There are two races for the Springfield School District in the upcoming May 16 election — director position one and director position four. Position one has four contenders: Ken Kohl , Geena Davis, Violet Olszyk and Heather Quaas-Annsa.
Kohl has lived in the Springfield School District for 27 years. He and his wife have raised their three children through the district’s schools. Kohl has been on the budget committee for more than 16 years, and he tells Eugene Weekly that he decided to run for board director because “public service is important, and I value the work that the schools do.”
Kohl says the biggest issue facing Springfield schools is the low graduation rate. In a 2022 report, 23 percent of Springfield high schoolers are not graduating. “We haven’t reached all of the kids and found a way to keep them engaged in the schools,” Kohl says.
He says art and music are one way to provide opportunities to engage students. He says he also believes that the state provides “an umbrella of curriculum” that the schools should then be able to revise within the schools and classrooms to cater to their students.
“A big issue is not having enough help in the classroom, and then having to spend extra time outside of class, preparing and grading and reporting,” Kohl says in regard to teacher burnout. He suggests bringing in more teacher aids to classrooms to support teachers.
He told EW that he thinks charter schools have their place and that “they provide additional opportunities for some kids that will benefit them. I’m open to whatever will get a kid engaged and keep them in school and get them graduated.”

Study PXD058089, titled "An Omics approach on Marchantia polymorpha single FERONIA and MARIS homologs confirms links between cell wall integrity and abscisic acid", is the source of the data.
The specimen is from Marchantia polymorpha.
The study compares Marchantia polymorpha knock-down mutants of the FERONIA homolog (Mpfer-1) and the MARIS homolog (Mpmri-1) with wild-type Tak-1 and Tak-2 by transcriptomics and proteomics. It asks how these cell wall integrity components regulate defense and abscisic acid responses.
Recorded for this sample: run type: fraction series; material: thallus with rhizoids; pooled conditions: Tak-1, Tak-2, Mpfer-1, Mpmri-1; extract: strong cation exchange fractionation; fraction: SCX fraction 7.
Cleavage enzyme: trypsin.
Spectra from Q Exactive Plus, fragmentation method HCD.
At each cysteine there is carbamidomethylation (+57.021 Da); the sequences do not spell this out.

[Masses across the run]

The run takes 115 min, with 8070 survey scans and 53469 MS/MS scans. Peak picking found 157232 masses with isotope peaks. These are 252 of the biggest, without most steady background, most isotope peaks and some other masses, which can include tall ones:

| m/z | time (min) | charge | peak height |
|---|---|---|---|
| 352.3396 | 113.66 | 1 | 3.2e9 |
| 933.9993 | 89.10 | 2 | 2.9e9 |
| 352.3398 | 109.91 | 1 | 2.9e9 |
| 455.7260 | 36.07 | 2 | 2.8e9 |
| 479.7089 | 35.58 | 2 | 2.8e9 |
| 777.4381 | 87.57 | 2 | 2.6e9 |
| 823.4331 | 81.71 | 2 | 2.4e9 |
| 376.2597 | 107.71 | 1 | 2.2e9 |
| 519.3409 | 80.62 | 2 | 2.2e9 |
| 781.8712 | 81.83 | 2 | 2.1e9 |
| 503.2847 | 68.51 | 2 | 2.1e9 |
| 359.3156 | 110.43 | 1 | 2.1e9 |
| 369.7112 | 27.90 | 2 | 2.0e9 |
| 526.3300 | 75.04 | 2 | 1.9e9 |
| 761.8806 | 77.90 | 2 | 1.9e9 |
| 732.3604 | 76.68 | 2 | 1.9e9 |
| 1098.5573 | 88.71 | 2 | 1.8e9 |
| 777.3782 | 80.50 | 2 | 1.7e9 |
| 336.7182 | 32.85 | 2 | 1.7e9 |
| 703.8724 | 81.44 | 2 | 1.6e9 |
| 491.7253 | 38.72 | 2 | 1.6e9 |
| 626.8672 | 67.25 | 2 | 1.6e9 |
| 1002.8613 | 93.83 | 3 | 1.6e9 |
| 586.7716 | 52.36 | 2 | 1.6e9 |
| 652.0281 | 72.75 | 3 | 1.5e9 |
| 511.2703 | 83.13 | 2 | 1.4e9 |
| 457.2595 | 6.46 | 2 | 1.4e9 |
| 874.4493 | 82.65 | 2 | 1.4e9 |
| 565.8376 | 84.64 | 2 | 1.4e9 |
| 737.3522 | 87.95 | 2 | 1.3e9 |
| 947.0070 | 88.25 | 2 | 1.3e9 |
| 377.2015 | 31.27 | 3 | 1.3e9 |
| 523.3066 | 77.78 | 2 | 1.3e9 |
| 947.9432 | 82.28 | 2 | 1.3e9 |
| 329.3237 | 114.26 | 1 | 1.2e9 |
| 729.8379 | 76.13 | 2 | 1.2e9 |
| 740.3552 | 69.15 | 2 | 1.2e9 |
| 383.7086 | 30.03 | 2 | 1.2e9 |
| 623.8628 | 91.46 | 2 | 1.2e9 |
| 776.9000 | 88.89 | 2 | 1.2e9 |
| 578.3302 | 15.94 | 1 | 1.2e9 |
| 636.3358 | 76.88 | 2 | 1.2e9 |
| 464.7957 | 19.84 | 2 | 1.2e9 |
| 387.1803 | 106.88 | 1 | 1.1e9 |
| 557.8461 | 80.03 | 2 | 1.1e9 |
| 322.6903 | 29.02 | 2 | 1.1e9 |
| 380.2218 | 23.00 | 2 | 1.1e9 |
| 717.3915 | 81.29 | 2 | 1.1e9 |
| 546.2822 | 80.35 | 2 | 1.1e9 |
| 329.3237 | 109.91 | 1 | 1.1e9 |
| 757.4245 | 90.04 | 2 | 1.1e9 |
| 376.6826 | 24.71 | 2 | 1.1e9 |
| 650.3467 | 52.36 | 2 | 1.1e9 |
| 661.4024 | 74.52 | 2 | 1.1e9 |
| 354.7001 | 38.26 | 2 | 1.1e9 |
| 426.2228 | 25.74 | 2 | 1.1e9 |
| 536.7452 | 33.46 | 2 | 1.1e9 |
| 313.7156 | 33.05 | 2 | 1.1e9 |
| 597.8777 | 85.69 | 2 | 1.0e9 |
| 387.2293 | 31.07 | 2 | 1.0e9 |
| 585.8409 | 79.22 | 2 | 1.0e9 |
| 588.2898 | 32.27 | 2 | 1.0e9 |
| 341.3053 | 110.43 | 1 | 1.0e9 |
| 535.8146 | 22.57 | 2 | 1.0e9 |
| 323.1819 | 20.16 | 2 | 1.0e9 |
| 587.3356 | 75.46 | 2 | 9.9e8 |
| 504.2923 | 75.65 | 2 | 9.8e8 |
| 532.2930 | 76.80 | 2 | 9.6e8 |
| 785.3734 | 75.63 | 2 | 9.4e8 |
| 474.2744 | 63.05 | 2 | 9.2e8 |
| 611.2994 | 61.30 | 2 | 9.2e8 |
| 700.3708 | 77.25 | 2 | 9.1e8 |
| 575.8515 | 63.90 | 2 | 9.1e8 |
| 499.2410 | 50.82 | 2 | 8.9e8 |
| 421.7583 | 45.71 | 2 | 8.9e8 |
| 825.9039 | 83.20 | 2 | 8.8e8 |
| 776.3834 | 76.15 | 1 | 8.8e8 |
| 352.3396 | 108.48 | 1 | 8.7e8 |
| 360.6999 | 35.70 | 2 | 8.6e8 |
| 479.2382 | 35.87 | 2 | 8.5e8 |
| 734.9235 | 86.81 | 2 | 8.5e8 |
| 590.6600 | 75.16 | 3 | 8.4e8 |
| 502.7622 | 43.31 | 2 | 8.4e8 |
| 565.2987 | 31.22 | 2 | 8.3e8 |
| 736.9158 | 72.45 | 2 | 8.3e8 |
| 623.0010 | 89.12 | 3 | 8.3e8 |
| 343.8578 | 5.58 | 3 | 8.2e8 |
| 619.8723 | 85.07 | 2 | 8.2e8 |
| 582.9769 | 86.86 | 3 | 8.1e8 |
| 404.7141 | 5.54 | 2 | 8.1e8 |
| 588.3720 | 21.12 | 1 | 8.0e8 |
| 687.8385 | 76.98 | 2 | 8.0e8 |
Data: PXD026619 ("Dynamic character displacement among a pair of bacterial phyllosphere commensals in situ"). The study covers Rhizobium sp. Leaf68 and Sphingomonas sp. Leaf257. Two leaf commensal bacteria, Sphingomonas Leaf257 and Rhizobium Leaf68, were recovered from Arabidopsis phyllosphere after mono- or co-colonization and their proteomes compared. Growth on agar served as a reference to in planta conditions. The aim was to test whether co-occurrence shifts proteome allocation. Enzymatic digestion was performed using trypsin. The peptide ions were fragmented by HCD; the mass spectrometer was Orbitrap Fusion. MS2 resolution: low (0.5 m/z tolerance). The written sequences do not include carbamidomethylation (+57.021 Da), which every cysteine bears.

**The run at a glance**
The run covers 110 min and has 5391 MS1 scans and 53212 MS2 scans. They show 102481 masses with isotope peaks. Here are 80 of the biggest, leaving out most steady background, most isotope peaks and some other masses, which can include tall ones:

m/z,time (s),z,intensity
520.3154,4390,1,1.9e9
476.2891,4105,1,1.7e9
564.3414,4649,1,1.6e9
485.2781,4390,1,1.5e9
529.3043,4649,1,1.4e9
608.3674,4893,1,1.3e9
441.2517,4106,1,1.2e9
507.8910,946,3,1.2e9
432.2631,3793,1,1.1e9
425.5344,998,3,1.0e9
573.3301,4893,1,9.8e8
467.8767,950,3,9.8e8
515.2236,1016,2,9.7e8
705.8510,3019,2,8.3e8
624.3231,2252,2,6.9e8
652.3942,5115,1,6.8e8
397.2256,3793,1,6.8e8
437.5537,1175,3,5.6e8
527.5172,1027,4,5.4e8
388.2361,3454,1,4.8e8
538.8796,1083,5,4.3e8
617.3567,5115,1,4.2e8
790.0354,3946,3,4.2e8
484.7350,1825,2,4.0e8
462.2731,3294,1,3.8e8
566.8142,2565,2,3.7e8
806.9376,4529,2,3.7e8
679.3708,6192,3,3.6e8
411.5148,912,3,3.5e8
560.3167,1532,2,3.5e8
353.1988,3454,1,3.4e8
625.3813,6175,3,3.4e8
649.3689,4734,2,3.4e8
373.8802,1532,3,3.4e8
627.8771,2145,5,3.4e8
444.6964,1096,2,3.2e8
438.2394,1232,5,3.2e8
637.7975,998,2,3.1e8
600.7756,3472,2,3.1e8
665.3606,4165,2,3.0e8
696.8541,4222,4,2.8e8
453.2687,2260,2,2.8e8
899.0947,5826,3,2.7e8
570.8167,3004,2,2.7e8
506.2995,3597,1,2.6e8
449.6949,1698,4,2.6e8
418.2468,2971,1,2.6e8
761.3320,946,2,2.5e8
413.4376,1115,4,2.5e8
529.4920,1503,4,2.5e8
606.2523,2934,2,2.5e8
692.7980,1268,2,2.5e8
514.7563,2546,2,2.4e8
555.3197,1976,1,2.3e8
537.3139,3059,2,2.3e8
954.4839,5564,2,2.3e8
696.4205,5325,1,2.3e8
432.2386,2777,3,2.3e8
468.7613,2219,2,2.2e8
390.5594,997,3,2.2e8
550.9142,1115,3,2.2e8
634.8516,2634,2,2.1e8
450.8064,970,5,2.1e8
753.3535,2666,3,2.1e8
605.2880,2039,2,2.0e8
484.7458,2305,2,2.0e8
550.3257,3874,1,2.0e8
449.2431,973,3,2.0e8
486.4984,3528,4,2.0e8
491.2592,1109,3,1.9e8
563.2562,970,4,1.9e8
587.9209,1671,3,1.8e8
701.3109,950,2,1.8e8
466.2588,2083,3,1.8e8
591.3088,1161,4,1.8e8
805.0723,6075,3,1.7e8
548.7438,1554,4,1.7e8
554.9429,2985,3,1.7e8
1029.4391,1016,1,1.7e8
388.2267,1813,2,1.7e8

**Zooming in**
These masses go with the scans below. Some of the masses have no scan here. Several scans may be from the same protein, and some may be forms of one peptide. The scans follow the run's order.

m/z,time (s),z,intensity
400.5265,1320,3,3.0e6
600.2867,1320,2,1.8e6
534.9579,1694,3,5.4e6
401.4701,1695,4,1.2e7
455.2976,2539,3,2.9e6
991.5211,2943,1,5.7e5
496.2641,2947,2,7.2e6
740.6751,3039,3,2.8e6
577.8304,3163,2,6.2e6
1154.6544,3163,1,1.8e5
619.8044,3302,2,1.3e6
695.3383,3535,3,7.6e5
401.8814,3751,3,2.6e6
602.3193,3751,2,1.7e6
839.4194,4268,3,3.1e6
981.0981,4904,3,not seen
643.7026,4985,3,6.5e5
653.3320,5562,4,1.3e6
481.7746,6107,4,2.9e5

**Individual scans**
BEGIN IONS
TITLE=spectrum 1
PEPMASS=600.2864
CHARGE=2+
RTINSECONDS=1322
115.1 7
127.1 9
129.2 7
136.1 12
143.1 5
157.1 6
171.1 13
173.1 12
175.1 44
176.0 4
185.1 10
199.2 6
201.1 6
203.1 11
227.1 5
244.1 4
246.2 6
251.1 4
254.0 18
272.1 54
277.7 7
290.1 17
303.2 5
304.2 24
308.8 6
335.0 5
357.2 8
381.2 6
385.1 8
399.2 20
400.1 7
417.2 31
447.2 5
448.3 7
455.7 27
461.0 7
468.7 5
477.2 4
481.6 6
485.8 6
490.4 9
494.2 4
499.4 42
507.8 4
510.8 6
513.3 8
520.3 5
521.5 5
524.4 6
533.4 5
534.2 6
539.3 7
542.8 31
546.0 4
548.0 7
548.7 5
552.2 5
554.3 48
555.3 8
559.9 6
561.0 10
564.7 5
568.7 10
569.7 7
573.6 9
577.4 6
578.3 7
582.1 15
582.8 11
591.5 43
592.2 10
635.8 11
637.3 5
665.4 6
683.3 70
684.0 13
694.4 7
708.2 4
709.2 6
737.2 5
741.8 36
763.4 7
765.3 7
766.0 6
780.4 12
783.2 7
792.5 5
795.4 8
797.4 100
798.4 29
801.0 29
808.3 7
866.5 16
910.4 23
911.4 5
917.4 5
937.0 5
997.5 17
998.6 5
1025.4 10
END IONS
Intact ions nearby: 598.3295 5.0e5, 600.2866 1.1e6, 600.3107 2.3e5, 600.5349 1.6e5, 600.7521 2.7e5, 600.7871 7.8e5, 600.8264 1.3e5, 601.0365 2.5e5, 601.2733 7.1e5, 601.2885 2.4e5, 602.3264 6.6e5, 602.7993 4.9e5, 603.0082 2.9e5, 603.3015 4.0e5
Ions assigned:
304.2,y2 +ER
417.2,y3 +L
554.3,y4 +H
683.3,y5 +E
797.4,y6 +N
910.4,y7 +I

When EW reached out to Quaas-Annsa, the director of philanthropy at Community Supported Shelters, she said she initially filed to run for board to make sure “students like my kids would have their voices heard. And they would be provided with a learning environment that was going to respect their individuality and their uniqueness and their perspectives.”
She also said she specifically chose to run against “one particular individual” that had filed. “I am not really fond of having fascists in charge of anything And having someone with beliefs that are completely counter to my own, and to my family was terrifying,” she tells EW. “I don’t want them to be in a place of decision-making for my children or anyone else’s children.”
Quaas-Annsa says that while she did file and is technically a candidate, she is not actively campaigning and plans on endorsing Kohl.
“He’s well equipped, more than I am at this point, to be on the school board. I’m hoping to join the Springfield School District’s Equity Committee and get a little bit more knowledge under my belt about the specific concerns that Springfield has,” she says as she explains that she and her family moved to Springfield a year and a half ago.
“I plan on running again during the next election cycle, running in earnest in the next election cycle. So I’m not going away, and I’m going to be very involved in the school in some way, shape, or form,” Quaas-Annsa says. “I’m not going away. So look forward to hearing about me and hearing from me more in the future.”
After a racial justice march in the Thurston, Springfield area turned violent in July of 2020, Davis, who at that point went by the last name Shipman, was charged with fourth-degree assault for pushing a woman to the ground. The city later dropped the charge. In August 2020, Davis was videotaped pushing a Black Lives Matter protester down the steps at the Oregon State Capitol. The video can be found here.
On her candidate filing paperwork, she states she is currently a manager at a 7-Eleven convenience store. Davis did not respond to EWs attempt to reach her for comment.
Olszyk currently works as a caregiver at Gateway Gardens. She received a bachelor’s degree from California State University, Long Beach in Film and Electronic Media. She also did not respond to EW’s attempts to reach her for comment.
Springfield City Club posted on April 22 that Davis and Quaas-Annsa have since withdrawn from the race, however the Lane County Elections Office doesn’t maintain a list of people who have withdrawn from the ballot after the March deadline.